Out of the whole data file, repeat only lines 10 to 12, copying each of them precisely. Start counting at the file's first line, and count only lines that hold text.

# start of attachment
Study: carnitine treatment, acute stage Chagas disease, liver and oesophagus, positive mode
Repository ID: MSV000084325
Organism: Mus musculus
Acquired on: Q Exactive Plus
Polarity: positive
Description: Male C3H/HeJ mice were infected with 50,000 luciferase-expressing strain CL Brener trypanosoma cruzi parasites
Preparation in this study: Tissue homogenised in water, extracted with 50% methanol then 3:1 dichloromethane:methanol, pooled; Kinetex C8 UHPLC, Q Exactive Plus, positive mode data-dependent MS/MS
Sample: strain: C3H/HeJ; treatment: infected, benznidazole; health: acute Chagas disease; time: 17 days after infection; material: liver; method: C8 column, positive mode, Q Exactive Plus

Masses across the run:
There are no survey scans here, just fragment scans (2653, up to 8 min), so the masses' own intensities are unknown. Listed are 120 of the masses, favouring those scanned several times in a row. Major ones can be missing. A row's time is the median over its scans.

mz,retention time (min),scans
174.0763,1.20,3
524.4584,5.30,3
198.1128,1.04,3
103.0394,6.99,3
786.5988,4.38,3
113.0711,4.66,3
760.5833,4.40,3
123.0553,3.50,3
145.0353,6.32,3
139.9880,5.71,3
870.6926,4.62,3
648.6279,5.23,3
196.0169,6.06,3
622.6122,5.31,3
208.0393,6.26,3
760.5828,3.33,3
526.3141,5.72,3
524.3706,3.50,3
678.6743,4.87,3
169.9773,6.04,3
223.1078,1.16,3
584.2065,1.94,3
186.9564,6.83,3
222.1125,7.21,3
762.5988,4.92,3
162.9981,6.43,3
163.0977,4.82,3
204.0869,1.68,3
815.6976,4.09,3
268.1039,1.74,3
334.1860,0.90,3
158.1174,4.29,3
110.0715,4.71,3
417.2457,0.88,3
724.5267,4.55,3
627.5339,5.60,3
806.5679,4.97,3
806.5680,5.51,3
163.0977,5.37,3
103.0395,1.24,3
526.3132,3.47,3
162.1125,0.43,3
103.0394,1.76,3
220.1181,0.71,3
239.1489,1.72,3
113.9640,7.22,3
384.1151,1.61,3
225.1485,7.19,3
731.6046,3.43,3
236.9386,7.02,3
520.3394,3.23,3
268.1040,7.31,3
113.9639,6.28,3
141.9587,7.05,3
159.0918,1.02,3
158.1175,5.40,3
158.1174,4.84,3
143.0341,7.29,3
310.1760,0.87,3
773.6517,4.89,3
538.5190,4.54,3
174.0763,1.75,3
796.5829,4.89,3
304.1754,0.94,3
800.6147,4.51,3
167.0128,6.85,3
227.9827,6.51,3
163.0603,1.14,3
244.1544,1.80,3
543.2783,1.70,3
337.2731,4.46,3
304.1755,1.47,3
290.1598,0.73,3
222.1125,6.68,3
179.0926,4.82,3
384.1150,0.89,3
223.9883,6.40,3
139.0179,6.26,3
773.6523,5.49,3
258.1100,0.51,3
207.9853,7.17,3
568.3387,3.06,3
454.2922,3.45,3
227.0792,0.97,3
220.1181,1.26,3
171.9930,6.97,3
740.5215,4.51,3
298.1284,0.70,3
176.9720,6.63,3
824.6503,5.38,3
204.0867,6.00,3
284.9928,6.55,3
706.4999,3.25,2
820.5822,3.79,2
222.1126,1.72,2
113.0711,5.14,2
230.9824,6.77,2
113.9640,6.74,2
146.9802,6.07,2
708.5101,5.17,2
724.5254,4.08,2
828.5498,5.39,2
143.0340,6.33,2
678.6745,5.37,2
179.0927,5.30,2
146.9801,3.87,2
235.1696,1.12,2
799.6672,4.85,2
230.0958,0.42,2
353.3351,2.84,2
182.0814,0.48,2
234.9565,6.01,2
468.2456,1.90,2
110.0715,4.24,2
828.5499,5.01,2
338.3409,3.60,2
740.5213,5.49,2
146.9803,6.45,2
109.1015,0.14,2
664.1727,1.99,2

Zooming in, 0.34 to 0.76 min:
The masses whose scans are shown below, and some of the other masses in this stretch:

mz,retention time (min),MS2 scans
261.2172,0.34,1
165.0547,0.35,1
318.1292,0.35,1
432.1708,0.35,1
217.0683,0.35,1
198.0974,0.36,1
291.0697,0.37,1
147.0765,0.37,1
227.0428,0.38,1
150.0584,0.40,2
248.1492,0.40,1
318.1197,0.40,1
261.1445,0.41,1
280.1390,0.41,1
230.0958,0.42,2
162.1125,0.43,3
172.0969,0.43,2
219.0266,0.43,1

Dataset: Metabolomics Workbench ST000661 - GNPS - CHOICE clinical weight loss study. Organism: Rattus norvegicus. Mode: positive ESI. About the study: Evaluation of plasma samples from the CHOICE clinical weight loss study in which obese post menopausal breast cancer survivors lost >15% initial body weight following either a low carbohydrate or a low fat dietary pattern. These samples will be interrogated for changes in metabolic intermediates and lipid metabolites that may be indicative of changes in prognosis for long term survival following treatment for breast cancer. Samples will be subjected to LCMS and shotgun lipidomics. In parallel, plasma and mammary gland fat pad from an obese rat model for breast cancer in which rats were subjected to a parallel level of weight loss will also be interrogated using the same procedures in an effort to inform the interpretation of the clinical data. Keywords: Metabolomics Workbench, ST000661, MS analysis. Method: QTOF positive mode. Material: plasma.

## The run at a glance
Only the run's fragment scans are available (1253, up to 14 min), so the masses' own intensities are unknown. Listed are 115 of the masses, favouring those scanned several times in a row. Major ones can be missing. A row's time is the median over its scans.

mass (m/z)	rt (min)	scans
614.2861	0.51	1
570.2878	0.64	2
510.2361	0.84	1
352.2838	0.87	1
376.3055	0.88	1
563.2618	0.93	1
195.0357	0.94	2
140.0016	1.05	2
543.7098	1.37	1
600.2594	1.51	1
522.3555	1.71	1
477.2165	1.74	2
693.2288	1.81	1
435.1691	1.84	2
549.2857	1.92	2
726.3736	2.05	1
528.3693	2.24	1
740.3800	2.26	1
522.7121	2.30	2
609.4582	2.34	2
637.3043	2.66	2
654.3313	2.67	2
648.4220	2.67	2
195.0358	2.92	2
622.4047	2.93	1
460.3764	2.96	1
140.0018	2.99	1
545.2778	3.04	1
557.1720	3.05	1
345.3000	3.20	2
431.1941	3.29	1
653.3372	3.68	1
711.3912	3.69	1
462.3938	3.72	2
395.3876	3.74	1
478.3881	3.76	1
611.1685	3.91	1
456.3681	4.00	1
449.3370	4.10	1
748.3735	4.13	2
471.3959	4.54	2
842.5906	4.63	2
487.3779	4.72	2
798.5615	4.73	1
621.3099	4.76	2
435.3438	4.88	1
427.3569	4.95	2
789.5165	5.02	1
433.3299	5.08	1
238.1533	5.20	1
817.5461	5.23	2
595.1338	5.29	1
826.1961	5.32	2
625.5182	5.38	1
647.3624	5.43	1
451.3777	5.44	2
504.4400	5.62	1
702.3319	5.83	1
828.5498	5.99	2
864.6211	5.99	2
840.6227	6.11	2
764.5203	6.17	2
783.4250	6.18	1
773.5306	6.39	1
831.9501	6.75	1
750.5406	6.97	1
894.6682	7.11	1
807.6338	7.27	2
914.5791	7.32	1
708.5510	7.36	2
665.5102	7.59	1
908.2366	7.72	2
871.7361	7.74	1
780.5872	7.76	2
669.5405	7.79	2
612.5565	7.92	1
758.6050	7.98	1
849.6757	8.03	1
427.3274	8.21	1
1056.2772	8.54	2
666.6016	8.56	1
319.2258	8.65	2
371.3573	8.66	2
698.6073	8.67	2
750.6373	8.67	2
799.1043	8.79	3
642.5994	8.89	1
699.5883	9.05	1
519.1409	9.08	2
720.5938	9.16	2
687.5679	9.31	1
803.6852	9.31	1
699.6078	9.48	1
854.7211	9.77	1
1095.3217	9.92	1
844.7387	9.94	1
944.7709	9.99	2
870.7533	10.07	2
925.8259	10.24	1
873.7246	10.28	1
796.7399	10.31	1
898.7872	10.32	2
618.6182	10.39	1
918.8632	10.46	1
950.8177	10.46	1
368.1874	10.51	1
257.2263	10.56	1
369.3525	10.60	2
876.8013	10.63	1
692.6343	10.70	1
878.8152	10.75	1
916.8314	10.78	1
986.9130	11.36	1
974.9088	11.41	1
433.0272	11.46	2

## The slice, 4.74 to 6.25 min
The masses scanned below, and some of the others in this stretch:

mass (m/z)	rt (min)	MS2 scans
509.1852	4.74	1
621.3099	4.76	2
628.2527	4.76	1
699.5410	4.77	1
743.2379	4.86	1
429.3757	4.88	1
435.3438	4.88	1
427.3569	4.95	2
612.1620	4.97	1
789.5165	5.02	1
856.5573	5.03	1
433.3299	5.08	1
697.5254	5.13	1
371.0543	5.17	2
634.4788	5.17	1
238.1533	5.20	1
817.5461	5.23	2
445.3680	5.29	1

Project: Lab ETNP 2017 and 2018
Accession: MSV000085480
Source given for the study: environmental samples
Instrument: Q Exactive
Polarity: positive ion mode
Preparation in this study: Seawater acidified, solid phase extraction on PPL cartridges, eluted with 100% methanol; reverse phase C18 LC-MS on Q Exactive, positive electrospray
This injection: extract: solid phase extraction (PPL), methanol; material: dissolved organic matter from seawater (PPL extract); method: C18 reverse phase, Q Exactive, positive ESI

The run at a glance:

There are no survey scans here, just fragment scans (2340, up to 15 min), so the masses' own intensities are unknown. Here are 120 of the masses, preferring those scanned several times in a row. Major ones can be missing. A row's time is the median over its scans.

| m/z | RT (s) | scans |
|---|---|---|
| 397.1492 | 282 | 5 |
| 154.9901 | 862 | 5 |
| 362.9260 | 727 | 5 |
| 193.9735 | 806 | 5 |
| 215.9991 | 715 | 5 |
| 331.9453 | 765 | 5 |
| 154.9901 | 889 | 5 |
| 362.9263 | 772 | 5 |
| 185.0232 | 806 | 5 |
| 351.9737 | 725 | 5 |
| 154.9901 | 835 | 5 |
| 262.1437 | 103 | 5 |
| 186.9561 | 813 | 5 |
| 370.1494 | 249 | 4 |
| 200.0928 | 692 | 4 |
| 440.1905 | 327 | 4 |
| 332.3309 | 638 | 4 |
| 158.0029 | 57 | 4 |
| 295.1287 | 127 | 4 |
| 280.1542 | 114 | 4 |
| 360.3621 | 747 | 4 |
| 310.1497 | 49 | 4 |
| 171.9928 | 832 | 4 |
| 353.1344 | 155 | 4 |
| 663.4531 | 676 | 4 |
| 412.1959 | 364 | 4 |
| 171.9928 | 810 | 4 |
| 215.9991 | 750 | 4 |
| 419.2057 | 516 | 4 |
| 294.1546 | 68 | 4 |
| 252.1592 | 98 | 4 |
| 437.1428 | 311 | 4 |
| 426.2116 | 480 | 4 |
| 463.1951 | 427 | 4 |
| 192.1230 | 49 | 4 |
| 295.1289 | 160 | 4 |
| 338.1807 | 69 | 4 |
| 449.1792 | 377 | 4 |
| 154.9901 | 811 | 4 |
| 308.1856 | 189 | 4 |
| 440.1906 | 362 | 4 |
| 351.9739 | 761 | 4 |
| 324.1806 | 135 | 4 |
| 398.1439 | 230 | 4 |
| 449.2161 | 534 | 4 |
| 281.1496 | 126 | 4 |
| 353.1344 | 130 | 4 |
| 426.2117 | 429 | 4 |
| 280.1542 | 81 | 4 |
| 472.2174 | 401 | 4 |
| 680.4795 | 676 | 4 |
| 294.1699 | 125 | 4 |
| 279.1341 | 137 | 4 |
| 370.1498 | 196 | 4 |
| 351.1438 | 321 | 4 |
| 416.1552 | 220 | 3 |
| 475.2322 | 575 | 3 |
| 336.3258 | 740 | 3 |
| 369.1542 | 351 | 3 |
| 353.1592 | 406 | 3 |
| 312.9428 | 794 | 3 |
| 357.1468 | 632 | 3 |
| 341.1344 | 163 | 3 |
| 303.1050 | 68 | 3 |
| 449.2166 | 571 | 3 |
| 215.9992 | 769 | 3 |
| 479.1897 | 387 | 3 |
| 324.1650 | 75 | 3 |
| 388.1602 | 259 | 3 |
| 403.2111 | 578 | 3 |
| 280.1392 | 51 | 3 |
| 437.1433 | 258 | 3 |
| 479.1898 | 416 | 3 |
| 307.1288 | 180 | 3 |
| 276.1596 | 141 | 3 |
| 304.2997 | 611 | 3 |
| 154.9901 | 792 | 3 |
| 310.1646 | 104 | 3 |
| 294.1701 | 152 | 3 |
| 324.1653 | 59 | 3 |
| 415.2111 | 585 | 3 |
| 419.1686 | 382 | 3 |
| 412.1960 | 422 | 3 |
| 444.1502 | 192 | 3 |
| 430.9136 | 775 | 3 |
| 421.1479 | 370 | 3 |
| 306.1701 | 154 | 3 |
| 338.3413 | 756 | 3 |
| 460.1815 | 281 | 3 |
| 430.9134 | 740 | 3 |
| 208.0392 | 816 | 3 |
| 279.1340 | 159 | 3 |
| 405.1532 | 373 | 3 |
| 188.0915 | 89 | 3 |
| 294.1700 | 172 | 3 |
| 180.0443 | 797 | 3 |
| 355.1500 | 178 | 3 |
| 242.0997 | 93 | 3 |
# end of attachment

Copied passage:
There are no survey scans here, just fragment scans (2653, up to 8 min), so the masses' own intensities are unknown. Listed are 120 of the masses, favouring those scanned several times in a row. Major ones can be missing. A row's time is the median over its scans.

mz,retention time (min),scans
174.0763,1.20,3